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Development And Application Of Bioanalytical Tools For The Determination Of Emerging Contaminants In Wastewater Treatment

Congress: 2015
Author(s): RACHEL GOMES, SHRIDHARAN PARTHASARATHY, CATHERINE ORTORI, DAVID BARRETT
UNIVERSITY OF NOTTINGHAM1

Keyword(s): Sub-theme 13: Non-conventional sources of water,
AbstractIntroduction: Bioactive chemicals such as pharmaceuticals and steroids are an emerging environmental and human health issue in water. Their presence in wastewater and aquatic environments is of global concern due to observations of severe reproductive abnormalities such as intersexuality in aquatic wildlife [1]. In England and Wales, Water Companies are responsible for wastewater treatment plants (WWTPs) and must adhere to regulatory drivers that ensure wastewater effluent does not impact the quality of the receiving rivers and the wildlife within [2]. Legislation in the fields of water and the environment is placing increasing emphasis on pollution control measures to protect surface waters e.g. the 2013 Watch List for one steroid and two pharmaceuticals requiring targeted European Union-wide monitoring to support the prioritisation process in future reviews of the priority substances list. Though control measures to reduce pollution at source may be appropriate for some BACs (e.g. nonylphenol and ethoxylates), this is unfeasible for steroids and pharmaceuticals due to their origin and use. They enter the WWTP as a product of human excretion, either produced naturally in the body or following ingestion for health, wellbeing or illicit drug use.

Materials and Methods: Drugs were accurately weighed to prepare stock solutions of individual compounds at a concentration of 0.1 mg/mL in methanol. These stock solutions were mixed to obtain a stock solution mixture of all the selected 36 drugs, concentrations of each analyte in this stock solution. Effluent wastewater samples were collected from a WWTP in the East Midlands. After filtering through 0.45μm GF/C filters using Sartorius and Buchner filtration systems (Fisher Scientific, Loughborough, UK), the samples underwent solid phase extraction (SPE) to both concentrate and clean up the sample (Waters, UK). The target compounds were extracted from effluent water samples by Oasis MCX (150 mg, 6 mL) solid phase extraction (SPE) cartridges. The compounds were spiked in triplicate in 500 mL of effluent wastewater to determine the recoveries. Using the combination of exact mass liquid chromatography tandem mass spectrometry (LC-MS/MS) and quadrupole-linear ion trap (QTRAP) LC-MS/MS, screening of a number of processed samples of WWTP effluent was carried out. Enhanced Product Ion (EPI) and Multiple Reaction Monitoring (MRM) data from the QTRAP LC-MS/MS were analysed using Analyst (software).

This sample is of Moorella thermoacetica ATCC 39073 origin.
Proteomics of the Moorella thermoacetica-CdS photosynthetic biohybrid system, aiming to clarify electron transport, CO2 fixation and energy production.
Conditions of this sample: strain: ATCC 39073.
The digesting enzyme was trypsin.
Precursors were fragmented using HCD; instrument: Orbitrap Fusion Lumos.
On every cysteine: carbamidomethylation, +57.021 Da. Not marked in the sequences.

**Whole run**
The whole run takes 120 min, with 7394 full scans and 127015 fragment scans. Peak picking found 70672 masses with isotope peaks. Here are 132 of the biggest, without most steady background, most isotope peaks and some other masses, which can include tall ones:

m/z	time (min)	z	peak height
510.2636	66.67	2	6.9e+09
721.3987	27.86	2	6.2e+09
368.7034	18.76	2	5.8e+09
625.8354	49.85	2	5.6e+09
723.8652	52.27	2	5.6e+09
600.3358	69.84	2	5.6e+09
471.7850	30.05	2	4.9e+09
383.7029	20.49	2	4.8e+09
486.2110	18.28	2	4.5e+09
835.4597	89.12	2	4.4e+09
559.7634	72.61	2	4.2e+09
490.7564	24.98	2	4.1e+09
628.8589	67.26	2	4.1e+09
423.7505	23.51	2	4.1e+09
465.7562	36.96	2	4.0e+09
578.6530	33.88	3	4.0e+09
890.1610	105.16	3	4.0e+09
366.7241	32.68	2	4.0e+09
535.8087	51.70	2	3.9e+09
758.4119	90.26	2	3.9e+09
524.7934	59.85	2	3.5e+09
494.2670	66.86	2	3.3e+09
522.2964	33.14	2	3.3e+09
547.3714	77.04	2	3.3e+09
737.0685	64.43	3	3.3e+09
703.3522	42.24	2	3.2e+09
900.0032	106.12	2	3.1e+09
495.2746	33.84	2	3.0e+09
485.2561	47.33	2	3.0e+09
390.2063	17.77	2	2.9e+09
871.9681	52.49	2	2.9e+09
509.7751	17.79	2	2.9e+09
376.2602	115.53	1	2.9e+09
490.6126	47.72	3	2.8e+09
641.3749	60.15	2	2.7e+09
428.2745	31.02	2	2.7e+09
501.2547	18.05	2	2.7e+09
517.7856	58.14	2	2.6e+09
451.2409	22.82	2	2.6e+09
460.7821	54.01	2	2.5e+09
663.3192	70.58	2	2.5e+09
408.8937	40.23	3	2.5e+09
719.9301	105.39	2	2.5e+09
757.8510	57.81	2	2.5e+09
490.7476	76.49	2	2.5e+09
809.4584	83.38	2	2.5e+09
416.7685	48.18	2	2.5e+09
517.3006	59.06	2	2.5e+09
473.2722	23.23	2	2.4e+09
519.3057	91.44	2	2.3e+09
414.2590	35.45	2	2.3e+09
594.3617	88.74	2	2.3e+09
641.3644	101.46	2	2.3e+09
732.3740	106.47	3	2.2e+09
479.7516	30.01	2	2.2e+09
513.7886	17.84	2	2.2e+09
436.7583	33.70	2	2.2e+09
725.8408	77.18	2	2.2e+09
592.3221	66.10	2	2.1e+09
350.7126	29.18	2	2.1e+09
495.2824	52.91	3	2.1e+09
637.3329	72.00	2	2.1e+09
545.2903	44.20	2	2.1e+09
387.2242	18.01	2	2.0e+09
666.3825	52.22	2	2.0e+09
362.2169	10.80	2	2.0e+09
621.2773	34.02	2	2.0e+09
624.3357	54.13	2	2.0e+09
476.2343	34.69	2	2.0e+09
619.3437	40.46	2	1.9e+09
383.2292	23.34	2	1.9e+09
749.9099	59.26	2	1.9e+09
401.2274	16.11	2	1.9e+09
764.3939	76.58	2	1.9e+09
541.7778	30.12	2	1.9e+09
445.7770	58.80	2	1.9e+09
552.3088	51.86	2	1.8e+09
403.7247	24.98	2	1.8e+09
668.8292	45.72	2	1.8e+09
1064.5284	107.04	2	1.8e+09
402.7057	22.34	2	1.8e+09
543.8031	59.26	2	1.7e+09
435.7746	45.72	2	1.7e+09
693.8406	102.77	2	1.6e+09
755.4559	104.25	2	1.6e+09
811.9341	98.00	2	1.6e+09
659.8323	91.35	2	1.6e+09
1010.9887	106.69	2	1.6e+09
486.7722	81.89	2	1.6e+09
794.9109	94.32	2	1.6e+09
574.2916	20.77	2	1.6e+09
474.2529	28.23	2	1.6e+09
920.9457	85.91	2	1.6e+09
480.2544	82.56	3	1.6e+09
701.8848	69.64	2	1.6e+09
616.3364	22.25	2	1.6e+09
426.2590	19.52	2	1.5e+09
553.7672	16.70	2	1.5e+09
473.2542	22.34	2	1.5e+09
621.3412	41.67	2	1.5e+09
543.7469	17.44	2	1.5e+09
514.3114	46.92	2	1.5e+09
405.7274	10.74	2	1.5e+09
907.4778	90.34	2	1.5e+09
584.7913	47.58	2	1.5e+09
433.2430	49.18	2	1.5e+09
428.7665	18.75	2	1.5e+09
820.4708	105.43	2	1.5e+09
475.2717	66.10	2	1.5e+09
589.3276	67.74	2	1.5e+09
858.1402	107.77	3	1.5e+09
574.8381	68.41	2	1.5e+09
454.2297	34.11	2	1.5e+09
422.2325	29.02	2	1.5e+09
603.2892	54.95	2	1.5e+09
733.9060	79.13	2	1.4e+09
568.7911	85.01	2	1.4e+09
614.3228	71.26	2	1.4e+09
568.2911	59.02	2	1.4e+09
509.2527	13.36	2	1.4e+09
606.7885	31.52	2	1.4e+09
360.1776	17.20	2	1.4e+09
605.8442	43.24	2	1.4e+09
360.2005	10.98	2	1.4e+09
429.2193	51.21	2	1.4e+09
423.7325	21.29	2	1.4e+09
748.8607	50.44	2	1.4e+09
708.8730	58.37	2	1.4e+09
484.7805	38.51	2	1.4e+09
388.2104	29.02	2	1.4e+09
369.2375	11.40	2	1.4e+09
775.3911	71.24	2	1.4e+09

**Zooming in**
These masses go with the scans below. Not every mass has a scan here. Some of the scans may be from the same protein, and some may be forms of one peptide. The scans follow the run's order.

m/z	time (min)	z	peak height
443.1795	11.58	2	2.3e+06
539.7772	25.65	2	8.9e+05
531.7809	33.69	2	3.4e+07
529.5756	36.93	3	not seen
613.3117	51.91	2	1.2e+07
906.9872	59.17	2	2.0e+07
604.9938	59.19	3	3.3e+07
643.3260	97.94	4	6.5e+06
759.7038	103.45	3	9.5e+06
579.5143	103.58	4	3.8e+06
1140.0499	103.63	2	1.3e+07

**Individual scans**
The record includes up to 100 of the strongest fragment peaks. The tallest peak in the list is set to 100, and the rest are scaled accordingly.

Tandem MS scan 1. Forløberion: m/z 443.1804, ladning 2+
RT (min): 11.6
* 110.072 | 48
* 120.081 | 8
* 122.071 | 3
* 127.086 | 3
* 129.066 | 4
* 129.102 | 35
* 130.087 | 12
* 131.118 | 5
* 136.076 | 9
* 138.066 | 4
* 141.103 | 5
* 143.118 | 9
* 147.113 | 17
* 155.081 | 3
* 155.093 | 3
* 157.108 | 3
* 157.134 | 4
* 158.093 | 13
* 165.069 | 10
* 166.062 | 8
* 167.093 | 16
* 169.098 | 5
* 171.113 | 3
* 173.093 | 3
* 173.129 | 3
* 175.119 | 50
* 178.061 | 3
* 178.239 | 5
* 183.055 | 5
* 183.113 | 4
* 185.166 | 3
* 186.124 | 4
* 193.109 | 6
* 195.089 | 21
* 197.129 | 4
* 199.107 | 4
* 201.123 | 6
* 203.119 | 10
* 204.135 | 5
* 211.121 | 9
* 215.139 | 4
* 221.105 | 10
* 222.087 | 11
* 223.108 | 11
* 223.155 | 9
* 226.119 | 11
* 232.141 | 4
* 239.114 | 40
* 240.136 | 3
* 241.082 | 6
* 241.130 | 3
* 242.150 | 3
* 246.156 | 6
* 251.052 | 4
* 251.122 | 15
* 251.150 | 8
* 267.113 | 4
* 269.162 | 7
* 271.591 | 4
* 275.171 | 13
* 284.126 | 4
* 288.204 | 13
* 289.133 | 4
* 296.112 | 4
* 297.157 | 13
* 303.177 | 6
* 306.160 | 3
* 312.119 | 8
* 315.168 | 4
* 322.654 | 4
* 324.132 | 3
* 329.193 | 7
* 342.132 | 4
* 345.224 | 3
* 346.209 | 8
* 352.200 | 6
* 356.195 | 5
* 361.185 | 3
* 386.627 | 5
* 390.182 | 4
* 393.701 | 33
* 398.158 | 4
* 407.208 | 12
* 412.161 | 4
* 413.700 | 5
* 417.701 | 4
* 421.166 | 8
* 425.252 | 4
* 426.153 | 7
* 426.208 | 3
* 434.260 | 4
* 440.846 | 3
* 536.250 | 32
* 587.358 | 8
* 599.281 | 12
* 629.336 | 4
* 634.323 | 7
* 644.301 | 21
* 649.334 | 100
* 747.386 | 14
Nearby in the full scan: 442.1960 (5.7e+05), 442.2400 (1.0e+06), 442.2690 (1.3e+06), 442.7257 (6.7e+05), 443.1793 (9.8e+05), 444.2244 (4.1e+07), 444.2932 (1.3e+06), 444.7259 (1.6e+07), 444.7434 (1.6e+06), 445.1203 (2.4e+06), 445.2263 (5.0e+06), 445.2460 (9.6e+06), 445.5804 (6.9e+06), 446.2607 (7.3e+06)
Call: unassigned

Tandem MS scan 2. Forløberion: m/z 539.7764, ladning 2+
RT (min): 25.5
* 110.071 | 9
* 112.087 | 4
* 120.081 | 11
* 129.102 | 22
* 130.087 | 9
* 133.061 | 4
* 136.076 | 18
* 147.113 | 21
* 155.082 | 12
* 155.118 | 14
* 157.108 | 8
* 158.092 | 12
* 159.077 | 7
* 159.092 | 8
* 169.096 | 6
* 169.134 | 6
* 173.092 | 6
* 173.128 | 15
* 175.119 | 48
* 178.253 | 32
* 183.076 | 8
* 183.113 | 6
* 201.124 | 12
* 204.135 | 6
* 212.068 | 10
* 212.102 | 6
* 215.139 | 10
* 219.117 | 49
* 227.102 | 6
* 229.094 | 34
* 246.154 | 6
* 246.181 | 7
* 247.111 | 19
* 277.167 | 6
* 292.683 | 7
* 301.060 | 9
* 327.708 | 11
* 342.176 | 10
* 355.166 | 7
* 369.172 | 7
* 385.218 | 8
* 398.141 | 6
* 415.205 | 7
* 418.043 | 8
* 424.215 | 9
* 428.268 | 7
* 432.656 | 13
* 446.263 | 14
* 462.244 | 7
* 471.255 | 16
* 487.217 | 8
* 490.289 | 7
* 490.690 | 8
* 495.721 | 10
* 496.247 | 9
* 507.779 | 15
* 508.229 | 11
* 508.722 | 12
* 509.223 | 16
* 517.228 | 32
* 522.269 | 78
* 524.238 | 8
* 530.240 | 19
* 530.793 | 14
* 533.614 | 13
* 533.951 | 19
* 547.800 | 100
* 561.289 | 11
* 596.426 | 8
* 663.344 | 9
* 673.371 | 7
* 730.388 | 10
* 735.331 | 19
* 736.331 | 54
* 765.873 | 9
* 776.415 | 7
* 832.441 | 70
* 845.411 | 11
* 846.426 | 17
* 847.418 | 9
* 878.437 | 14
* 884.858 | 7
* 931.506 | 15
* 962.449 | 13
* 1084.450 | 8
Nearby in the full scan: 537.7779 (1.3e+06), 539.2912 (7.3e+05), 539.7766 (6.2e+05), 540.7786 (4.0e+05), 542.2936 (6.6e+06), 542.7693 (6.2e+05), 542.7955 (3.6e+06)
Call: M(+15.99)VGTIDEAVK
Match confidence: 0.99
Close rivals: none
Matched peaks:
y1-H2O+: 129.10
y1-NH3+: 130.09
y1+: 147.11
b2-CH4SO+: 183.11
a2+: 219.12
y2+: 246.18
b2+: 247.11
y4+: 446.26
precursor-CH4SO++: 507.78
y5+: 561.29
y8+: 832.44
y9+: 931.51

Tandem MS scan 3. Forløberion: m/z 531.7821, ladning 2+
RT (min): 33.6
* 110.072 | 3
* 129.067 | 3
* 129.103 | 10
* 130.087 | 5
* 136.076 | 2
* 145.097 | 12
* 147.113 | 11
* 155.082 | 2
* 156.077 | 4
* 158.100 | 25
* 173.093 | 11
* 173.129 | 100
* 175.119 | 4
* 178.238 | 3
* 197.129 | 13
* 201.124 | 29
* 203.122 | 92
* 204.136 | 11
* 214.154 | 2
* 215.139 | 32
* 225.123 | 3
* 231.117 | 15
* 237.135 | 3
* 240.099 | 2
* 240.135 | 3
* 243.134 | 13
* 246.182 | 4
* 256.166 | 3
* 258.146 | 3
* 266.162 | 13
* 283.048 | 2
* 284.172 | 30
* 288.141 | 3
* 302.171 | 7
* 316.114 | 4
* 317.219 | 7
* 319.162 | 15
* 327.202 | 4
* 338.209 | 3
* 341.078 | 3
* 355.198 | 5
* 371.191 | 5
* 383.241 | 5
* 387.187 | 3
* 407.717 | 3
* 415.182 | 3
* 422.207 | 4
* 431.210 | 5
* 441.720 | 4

Results and Discussion: The mass spectrometer settings were optimised with a direct infusion of working standard solutions. For all compounds, the two most abundant product ions produced from each precursor ion were chosen as the ion transition in order to comply with the criteria needed for qualitative and quantitative methods. The characteristic MS/MS parameters: collision energy (CE), declustering potential (DP) and dwell time have been optimised separately for each analyte. The analyses were performed in both positive and negative ionisation mode.Considering the wide array of species with different physicochemical properties, a generic sample treatment procedure was selected, based on Oasis MCX SPE cartridge. For reverse osmosis (RO) and effluent wastewater (EWW), the recovery was higher than 70% for 23 and 12 out of the 36 compounds, respectively.The proposed methods, successfully applied to the determination of these target compounds in environmental water samples collected in United Kingdom demonstrated the presence of significant amounts of a range of bioactive chemicals detailed in Table 1, indicating that conventional wastewater treatment plants cannot efficiently remove most of the bioactive chemicals. The concentration of the bioactive chemicals was then corrected for the recovery.

Table 1: Determination of bioactive chemicals in effluent wastewater in the UK (n=3).

Concentrations of trimethoprim, sulphapyridine, erythromycin and bezafibrate were found to be unusually high in the effluent wastewater matrix. Many of the compounds present in wastewater effluent indicating that conventional wastewater treatment plants cannot efficiently remove most of the bioactive chemicals and are consequently discharged into the rivers.

Conclusions: In the present work, a simple and fast multi-residue method based on SPE followed by LC--MS/MS has been developed for the simultaneous extraction and analysis of 36 bioactive chemicals in wastewater samples. The higher selectivity and structural information provided by the product ions mass spectra allows reliable confirmation of the target compounds in these complex matrices. 1.Gomes, R. L., Meredith, W., Snape, C. E. and Sephton, M. A. (2009) Conjugated steroids: analytical approaches and applications. Anal. Bioanal. Chem. 393, 453-458.
2.Tyler, C. R. (2001) In Evidence for endocrine disruption in European Wildlife, especially fish, Second Status seminar endocrine disrupters, Berlin, Germany, 2nd-4th April 2001, Umwelt Bundes Amt. Berlin, Germany, 49-54.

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